I plucked the note from her hands. ‘I am under orders from Queen Caroline to investigate these threats. Whoever wrote this letter believes that you are Elizabeth Aislabie, saved from the fire. They would have you burn along with your father.
You are the fawn
, Mrs Fairwood.’
She considered this for a long moment, her lips caught in a deep pout. ‘Very well,’ she decided. ‘Let us be done with it. The library should be empty, unless Metcalfe has taken up residence.’
I had no idea who this was.
She furrowed her brows. ‘We should be safe. I doubt he’s left his room today.’ She drew away from the window and, in an imperious fashion, beckoned for me to follow. I found it wearisome.
‘Remind me – what’s that fellow’s name?’ I indicated the head footman, inching silently towards the kitchens.
A flicker of anxiety crossed her face, swiftly buried. ‘Bagby.’
‘Mr Bagby!’ I called.
He gave a start. ‘Sir?’
‘Obliged if you’d bring a bottle of claret to the library. Wait!’ I held up my finger. ‘How long is your story, madam?’
She frowned at me. ‘I have never timed it, sir.’
‘Two bottles, Bagby,’ I said. One could never be too careful.
The library lay at the back of the house. Thick volumes of history and natural philosophy lay open on dark mahogany tables. Terracotta busts of great writers and thinkers stared out blindly from the tops of high shelves. The air smelled of leather and old fires. I rubbed my hands together, and blew on them. The library faced north. Its tall terrace doors helped bring in more light, but the room felt colder than my cell in the Marshalsea.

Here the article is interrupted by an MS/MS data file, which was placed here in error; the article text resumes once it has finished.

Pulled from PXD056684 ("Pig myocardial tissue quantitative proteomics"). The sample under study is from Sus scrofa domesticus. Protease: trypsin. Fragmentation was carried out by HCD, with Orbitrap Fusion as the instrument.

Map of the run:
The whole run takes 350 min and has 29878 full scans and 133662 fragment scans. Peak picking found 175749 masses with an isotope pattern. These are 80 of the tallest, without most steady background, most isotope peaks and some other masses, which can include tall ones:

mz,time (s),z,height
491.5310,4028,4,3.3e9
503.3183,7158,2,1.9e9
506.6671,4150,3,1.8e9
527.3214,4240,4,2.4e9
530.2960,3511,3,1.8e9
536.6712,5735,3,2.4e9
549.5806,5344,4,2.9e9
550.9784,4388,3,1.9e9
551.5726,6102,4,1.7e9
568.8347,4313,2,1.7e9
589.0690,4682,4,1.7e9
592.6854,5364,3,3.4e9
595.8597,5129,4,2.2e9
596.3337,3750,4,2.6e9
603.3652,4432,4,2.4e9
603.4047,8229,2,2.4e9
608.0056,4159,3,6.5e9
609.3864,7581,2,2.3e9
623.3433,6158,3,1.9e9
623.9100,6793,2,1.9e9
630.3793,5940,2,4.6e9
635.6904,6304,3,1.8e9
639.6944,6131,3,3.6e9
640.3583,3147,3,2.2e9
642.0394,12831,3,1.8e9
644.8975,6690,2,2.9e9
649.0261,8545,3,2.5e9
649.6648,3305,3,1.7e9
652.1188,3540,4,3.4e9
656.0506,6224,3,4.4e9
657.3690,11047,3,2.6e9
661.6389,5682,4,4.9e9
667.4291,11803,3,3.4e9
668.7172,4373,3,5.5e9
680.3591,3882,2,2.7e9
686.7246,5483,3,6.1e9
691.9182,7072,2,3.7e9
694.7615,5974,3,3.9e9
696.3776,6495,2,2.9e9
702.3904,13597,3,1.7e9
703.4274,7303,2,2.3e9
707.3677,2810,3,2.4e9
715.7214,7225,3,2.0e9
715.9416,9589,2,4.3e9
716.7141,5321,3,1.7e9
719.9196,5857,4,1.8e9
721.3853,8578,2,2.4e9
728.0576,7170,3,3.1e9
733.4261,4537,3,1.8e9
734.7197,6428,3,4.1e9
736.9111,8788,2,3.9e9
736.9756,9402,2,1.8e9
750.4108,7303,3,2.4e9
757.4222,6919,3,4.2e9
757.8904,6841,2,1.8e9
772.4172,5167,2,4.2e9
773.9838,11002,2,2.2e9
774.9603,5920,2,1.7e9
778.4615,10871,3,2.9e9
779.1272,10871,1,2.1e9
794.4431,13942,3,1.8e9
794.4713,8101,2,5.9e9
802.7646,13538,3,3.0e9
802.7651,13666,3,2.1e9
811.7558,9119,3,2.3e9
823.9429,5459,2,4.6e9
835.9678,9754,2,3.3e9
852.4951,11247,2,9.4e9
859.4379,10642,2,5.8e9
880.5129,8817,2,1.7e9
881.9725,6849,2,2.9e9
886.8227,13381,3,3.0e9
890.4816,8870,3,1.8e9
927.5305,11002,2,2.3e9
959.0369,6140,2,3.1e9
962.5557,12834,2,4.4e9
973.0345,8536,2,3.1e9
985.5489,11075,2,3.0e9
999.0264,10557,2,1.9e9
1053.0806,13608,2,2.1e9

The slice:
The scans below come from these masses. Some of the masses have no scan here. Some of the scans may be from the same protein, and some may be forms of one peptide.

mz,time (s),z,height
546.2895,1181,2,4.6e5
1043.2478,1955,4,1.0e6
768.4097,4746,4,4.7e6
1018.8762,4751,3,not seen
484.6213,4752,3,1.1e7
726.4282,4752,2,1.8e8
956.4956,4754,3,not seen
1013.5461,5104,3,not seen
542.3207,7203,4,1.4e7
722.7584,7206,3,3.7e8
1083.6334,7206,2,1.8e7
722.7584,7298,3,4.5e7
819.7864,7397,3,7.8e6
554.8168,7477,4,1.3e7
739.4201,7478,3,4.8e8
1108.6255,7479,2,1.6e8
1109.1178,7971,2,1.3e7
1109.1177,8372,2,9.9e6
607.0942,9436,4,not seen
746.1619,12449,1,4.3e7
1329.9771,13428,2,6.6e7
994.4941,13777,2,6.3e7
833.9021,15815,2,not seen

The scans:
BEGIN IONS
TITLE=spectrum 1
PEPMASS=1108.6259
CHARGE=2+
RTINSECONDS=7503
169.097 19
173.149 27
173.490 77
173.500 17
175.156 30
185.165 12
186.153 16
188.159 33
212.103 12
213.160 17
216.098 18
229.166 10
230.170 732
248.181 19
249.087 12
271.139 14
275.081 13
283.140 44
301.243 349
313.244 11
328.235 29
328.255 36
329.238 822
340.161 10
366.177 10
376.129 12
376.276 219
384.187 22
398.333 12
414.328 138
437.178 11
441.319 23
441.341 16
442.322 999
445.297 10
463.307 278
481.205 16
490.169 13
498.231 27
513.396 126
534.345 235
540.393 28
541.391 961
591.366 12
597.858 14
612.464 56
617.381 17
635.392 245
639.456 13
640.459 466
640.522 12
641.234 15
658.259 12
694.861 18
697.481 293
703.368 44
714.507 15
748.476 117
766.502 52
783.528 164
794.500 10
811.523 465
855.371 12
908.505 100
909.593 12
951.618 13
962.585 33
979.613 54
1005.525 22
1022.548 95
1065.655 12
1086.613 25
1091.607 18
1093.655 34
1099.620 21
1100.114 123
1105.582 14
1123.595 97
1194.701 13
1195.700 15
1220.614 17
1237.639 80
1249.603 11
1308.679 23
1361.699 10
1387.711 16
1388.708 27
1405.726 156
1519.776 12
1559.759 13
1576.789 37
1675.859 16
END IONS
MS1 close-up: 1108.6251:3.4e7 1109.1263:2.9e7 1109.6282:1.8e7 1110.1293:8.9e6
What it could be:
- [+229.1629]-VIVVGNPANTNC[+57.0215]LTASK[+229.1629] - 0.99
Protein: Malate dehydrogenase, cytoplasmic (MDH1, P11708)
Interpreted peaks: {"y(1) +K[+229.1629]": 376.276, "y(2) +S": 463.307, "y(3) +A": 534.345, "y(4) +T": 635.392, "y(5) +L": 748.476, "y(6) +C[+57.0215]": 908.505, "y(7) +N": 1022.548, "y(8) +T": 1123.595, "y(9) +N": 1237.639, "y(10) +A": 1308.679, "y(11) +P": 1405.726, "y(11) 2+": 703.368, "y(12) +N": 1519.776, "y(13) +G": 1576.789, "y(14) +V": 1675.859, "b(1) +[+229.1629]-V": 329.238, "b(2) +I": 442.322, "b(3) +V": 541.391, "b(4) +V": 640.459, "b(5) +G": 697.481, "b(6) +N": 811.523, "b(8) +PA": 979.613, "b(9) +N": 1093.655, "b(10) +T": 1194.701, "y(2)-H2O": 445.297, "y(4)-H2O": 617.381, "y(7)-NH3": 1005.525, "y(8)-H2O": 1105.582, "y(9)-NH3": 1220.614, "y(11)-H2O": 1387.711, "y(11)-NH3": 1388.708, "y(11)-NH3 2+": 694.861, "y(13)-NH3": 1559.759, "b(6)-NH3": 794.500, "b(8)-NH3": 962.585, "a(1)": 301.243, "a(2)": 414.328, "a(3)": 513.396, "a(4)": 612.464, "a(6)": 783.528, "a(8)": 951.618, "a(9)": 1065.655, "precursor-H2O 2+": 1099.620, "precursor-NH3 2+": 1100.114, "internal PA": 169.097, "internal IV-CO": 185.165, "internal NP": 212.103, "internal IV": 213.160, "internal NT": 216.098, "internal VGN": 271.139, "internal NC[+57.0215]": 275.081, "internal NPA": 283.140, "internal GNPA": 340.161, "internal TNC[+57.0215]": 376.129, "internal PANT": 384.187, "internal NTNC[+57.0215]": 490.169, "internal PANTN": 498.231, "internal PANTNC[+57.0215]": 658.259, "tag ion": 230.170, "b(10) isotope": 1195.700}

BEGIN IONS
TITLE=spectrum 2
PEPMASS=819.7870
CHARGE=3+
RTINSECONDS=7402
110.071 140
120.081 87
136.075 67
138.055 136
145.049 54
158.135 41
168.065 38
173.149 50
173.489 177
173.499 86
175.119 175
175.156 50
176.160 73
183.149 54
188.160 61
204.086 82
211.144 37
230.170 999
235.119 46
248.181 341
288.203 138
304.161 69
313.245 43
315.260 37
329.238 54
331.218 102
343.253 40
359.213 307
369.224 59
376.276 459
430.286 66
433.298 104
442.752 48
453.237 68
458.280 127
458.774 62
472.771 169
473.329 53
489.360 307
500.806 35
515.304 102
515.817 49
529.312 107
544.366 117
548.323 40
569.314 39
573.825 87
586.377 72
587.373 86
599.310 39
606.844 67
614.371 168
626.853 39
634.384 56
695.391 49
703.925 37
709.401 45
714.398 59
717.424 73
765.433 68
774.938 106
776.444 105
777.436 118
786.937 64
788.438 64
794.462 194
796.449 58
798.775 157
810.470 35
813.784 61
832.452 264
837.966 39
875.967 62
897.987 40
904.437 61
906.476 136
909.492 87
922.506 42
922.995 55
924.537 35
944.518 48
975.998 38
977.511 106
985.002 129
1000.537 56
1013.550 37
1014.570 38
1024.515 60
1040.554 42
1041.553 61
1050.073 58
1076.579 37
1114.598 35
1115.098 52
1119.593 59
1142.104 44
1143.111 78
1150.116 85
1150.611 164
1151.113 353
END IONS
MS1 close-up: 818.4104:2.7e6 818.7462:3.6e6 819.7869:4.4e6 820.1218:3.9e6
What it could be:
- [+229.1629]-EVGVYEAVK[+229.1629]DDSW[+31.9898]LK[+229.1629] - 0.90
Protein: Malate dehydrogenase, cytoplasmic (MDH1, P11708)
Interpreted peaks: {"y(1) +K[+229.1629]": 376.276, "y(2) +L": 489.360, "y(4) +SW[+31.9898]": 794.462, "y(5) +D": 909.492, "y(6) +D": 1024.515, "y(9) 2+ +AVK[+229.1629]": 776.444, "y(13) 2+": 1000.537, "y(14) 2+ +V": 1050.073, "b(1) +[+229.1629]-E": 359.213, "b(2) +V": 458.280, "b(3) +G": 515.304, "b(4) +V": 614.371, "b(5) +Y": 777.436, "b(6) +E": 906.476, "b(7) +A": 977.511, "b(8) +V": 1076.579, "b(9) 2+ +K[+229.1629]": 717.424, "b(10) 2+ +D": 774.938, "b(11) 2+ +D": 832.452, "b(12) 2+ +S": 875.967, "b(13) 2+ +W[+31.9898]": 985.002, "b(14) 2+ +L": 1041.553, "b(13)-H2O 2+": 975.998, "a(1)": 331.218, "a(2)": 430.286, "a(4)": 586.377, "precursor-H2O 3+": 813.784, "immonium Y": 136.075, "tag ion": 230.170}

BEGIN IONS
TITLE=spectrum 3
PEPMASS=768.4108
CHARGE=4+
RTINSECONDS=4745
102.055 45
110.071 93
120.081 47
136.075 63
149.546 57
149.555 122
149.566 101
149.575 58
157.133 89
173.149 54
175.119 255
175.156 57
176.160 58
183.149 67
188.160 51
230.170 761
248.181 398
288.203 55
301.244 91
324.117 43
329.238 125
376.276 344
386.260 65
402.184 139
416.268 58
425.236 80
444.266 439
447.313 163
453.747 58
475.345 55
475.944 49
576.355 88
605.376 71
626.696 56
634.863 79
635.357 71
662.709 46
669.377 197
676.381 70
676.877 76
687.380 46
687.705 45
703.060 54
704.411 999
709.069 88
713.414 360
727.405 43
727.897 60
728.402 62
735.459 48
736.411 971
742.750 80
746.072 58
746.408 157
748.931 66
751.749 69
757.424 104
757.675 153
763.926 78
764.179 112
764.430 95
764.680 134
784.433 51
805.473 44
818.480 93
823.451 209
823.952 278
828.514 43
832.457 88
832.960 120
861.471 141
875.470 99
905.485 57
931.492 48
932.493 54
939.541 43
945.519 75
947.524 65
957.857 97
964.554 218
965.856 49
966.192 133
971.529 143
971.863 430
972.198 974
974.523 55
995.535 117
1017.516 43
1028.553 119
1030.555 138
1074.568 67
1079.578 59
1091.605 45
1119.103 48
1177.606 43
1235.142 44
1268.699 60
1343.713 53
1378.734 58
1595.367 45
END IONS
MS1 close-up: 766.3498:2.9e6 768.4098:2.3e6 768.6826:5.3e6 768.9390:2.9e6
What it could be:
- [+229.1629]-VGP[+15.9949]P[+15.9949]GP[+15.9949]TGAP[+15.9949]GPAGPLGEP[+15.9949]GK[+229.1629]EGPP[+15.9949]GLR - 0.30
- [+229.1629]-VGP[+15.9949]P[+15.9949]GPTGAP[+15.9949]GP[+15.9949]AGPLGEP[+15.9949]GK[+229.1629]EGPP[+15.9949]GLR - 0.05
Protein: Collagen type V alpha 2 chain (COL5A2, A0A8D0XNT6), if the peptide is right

I kept my eyes sharp for the green ledger – the sole reason I had been sent to Studley Hall. It seemed unlikely that Aislabie would leave something so dangerous and valuable out on view, but one should never underestimate the arrogance of the abominably rich. I would return tonight to hunt in earnest, with Sam.
A young maid arrived to light the fire, carrying fresh kindling in her apron. Mrs Fairwood, perceiving some fault in the preparation, began to direct the girl in a low but insistent tone. I was reminded of my stepmother’s meddling in the kitchen, to the despair of our long-suffering cook. This girl was no more than fifteen, but she must have built a thousand fires and surely required no assistance.
I left them to their negotiations, idling my time by examining a handsome desk set in a corner next to the terrace doors. Upon closer inspection, I found it had been somewhat ruined – the green leather top was scratched and torn and spattered with ink stains. A jumble of notes lay abandoned on one side, weighted with a volume of Lucretius’
De Rerum Natura